preserves ads from us tv service
Hi there everyone, Alan Udy here for the Historical Aviation Film Unit and Historical Machines TV. Today, I want to talk to you about our collection of old hardware and the importance of preserving historical footage.
- Standing in front of a wall of hardware, some of which dates back almost a couple of decades.
- Recently updated our video suite to deal with old historic film footage.
- Collection includes Sony Beta Cam decks, Panasonic DVC Pro deck, Mini DV deck, VHS decks, and a Sony camera capable of playing back eight millimeter, high eight, and digital eight tapes.
- Also have a mixing disc for audio sound.
Why do we have all this footage and hardware?
- To save and preserve old footage before it's too late.
- Example of a number of eight millimeter tapes that were filmed in the mid to late 1990s.
- Without the hardware, these tapes would be useless.
- Found historical video footage that should be preserved.
- A large archive of tapes filmed in the late 90s through the early 2000s.
What are we doing with the footage?
- Going through the tapes, preserving them, remastering, and upscaling.
- Planning to showcase it on our channels.
- Encouraging people to reach out if they have similar material they don't know what to do with.
- We can potentially rescue and preserve historic footage together.
- It's great that the footage was shot, but if nobody can see it, it's a waste of time.
- Let us make use of all this hardware and preserve your old tapes.
- Reach out to us and let's preserve history together.
So, dig out your old tapes and let us know what you've got. Together, we can rescue and preserve valuable historical footage.
Gravitas Plus: The truth behind preserved and processed food
Is Your Kitchen Filled with Ready-to-Eat Food?
Tonight, I have news for you - you've been sold a lie. A lie that these packaged food products are safe and that they are the same as homemade food. Well, it's not true. In this article, we will do a fact check and uncover the truth about packaged food.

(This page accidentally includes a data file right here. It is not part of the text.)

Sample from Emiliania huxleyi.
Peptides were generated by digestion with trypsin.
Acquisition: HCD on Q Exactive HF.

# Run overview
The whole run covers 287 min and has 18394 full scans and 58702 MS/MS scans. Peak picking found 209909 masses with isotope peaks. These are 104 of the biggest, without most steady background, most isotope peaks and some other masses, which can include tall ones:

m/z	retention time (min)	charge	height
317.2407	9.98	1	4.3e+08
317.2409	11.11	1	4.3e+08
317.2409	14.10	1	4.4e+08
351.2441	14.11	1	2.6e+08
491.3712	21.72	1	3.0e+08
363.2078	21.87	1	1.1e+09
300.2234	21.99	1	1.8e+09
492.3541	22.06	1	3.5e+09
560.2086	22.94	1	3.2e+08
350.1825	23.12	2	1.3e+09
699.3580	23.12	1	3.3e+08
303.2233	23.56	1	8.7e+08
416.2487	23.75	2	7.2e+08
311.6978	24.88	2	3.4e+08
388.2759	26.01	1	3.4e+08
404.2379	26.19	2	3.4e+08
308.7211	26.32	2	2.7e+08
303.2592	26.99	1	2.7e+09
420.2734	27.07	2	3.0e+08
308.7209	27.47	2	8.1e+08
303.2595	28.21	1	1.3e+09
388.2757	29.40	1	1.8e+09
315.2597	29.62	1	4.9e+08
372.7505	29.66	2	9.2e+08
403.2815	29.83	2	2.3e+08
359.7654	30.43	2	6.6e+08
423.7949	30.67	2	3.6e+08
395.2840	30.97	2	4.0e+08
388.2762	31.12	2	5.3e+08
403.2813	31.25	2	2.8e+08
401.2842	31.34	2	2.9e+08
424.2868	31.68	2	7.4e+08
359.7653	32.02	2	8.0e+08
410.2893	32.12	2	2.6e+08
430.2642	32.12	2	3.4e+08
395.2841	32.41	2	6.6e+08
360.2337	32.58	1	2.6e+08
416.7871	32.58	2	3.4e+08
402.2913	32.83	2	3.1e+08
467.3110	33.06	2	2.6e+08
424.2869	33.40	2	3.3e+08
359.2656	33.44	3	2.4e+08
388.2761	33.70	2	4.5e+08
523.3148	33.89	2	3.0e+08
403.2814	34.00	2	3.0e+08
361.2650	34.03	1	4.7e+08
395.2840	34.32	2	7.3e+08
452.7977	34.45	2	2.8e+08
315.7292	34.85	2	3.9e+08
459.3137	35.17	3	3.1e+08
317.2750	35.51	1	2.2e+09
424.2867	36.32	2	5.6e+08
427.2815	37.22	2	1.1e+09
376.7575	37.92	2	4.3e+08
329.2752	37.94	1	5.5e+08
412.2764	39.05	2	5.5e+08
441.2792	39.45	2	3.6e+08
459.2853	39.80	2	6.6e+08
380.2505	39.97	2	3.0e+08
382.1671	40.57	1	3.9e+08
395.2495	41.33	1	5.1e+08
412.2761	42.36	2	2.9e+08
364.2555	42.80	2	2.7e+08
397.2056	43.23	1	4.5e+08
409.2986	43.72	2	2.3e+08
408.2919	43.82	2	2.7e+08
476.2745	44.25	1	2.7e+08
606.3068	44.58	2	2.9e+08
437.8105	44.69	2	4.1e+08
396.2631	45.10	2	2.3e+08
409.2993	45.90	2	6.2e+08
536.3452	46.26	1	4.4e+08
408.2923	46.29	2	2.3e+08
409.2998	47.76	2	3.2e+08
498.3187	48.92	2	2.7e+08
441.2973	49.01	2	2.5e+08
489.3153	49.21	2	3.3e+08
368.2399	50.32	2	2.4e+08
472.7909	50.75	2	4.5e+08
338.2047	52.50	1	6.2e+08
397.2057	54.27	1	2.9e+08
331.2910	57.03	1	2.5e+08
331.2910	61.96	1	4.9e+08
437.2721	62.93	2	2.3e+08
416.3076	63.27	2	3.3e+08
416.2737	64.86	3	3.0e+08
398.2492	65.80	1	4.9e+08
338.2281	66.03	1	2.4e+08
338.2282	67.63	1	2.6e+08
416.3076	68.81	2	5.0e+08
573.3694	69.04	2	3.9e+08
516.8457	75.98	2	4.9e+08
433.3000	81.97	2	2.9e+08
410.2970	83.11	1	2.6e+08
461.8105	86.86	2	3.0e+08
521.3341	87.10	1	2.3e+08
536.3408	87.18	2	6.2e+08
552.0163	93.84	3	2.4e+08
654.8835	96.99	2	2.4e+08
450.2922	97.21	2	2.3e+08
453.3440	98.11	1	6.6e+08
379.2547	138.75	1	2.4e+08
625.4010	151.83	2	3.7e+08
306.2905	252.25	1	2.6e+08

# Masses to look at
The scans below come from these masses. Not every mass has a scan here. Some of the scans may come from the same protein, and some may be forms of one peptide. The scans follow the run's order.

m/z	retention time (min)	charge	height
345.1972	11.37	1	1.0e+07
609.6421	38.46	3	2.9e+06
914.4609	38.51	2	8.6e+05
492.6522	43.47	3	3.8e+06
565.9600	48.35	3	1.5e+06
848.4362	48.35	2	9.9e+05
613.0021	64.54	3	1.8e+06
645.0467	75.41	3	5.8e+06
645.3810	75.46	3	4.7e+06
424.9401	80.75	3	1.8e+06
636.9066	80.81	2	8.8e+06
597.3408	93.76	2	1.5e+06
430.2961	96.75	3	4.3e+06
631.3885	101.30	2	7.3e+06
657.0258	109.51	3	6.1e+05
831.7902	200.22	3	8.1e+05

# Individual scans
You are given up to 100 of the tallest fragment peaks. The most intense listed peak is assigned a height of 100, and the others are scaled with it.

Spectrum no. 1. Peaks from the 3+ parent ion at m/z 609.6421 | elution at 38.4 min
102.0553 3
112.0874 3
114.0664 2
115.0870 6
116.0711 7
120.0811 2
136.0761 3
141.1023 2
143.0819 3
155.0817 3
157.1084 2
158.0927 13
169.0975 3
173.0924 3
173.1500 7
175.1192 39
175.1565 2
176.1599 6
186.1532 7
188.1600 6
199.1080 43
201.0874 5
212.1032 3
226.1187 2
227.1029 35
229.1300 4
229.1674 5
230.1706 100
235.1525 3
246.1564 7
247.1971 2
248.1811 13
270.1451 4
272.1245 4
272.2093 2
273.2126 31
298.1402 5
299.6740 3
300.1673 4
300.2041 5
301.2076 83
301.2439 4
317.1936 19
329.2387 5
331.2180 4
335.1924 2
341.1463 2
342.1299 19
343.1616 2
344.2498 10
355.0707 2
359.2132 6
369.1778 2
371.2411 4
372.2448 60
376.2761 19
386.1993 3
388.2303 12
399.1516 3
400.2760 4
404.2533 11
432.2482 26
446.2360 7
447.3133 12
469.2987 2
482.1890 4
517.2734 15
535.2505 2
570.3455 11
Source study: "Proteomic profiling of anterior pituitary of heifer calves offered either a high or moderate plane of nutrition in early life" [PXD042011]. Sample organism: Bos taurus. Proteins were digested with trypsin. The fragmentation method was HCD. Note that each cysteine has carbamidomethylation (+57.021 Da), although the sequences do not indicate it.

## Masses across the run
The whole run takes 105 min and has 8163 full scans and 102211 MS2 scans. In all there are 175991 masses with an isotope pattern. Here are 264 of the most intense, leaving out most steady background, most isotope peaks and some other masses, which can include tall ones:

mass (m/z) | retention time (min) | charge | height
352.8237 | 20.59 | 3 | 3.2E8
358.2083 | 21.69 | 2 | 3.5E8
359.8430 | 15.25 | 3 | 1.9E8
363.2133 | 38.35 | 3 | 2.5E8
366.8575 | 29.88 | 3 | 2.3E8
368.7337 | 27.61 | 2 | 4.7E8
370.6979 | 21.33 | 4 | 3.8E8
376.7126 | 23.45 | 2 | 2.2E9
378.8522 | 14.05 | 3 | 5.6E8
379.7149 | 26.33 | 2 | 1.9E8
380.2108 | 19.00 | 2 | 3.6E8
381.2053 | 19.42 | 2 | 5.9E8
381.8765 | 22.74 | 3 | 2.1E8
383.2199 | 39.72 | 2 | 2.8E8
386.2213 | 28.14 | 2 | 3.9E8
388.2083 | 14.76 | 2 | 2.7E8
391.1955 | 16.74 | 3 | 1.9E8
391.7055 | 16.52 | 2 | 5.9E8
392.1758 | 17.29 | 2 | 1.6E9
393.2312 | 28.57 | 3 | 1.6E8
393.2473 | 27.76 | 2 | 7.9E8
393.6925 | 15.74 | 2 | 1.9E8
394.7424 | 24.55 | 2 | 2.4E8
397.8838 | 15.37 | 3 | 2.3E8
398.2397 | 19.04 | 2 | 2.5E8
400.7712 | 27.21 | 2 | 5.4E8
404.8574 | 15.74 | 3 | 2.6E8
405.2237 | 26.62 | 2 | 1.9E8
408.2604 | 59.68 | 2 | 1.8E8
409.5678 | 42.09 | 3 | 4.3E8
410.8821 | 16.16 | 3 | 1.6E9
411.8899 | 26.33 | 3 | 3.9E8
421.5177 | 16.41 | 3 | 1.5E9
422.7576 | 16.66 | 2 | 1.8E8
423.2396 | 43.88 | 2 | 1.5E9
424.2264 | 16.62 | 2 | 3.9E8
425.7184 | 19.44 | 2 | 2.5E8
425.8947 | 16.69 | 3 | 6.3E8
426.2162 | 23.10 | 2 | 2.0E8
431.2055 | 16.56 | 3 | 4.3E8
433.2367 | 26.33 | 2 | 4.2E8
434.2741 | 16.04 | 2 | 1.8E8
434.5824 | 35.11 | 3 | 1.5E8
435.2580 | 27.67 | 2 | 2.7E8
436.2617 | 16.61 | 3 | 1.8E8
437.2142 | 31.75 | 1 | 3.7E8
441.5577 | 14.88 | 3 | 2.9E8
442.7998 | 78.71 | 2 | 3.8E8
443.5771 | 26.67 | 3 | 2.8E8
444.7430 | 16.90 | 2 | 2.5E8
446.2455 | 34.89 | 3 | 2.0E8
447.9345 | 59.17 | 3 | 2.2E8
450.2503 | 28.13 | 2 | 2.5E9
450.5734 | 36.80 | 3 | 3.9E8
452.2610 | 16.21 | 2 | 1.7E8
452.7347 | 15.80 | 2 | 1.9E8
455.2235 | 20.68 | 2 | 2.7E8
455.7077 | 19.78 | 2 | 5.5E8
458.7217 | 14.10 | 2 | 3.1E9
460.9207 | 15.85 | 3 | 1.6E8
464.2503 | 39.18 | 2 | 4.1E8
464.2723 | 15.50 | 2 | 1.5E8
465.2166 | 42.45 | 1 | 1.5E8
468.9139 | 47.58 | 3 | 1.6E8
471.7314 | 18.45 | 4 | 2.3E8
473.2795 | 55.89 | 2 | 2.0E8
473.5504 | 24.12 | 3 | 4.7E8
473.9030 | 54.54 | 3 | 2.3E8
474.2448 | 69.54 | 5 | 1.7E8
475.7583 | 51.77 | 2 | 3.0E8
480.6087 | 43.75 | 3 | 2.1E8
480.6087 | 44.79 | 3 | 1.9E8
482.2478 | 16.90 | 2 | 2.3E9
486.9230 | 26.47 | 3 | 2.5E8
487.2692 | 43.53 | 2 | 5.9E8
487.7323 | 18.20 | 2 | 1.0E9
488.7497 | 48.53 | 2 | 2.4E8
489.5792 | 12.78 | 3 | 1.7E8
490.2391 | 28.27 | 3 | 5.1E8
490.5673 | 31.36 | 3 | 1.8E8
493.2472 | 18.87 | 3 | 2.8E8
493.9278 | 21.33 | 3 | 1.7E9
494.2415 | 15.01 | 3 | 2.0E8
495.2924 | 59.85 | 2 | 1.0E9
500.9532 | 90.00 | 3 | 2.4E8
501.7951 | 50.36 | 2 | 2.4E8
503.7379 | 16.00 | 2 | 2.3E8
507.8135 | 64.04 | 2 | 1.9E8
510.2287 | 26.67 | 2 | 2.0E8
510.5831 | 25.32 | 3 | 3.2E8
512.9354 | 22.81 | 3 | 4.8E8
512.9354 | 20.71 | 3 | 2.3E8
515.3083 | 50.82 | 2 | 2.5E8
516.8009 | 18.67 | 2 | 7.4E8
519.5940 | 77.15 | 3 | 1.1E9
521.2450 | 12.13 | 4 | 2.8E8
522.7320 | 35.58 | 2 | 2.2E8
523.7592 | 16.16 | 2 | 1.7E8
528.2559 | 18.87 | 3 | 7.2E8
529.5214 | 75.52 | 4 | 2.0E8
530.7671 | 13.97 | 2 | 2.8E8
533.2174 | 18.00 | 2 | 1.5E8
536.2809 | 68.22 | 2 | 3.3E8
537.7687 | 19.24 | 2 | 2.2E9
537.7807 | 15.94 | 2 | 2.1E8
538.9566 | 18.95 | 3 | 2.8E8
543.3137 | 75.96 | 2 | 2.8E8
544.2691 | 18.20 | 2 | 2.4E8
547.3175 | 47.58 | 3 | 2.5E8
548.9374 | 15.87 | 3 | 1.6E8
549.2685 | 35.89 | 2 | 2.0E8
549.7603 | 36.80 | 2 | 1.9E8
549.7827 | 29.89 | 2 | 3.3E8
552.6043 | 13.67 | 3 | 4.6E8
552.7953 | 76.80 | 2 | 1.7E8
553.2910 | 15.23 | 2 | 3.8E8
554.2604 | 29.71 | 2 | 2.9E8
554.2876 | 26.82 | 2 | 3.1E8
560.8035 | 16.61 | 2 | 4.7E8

1. Protein bars: Are protein bars as healthy as an Indian thali? Perhaps healthier? Not true. Protein bars may have micronutrients and natural sweeteners, but anything that is packed, processed, and preserved cannot be healthy.
2. The healthiest people in the world: People who live in the Blue Zones, where people routinely live over 100 years. These regions include Okinawa in Japan, Ikaria in Greece, Ogliastra region in Sardinia, Loma Linda in California, and the Nicoya Peninsula in Costa Rica. What do they eat? Locally sourced fruits and vegetables, and time-honored recipes passed down from ancestors.
Traditional Indian Food:
3. Traditional Indian food: Indian traditional food, such as dal chawal, idli sambar, roti sabzi, or fish and rice, are made from locally sourced ingredients and complement the local weather conditions. They are packed with healthy fats, fiber, and medicinal qualities.
4. Ingredients: Most packaged foods contain preservatives, excess salt, and color, all of which are bad for your health. Preservatives can kill good bacteria, trigger breathing problems, hyperactivity, weaken heart tissues, and even cause cancer.
5. Hygiene: The hygiene situation of the place where these food items are made and processed is questionable. Earlier this month, salmonella was found in the world's biggest chocolate factory, producing Swiss chocolates.
6. Shelf life: Homemade cookies have a shelf life of two to three weeks, while packaged biscuits can stay intact for months or even years. Chemicals extend their shelf life but reduce yours.
7. Salt: Most packaged items, including chips, noodles, and fries, are loaded with salt, which increases the risk of high blood pressure, stomach cancer, heart diseases, and premature death.
8. Food color: Packaged food products such as cereals, bread, cakes, and biscuits contain food color, which may contain acrylamide, a chemical that can cause cancer.
9. Microwave popcorn: Microwave popcorn bags are lined with perfluorinated compounds (PFC), which may break down into chemicals that can cause cancer when heated.
It's time to rethink what we take for granted in our kitchen. While it may not be possible to eliminate all packaged, preserved, or processed food, we can limit their consumption. If you want to stay healthy and fit, it's better to maximize the intake of homemade food and reconsider the food choices in our kitchen.
Remember, the real ingredients and hygiene situation of packaged food are often unknown, and it's time to prioritize our health and well-being over convenience and taste.
The future of privacy preserving tech and how that affects advertising
Music Music hi everyone, thank you so much for joining us today on the future of privacy preserving tech and how that affects advertising. I have two amazing guests today, Sir Martin Sorrell, who is the founder and executive chairman at S4Capital, and Martin Britton, who is the president of EMEA at Google. Gentlemen, would you just take a minute each and tell us a bit about yourselves and what you do?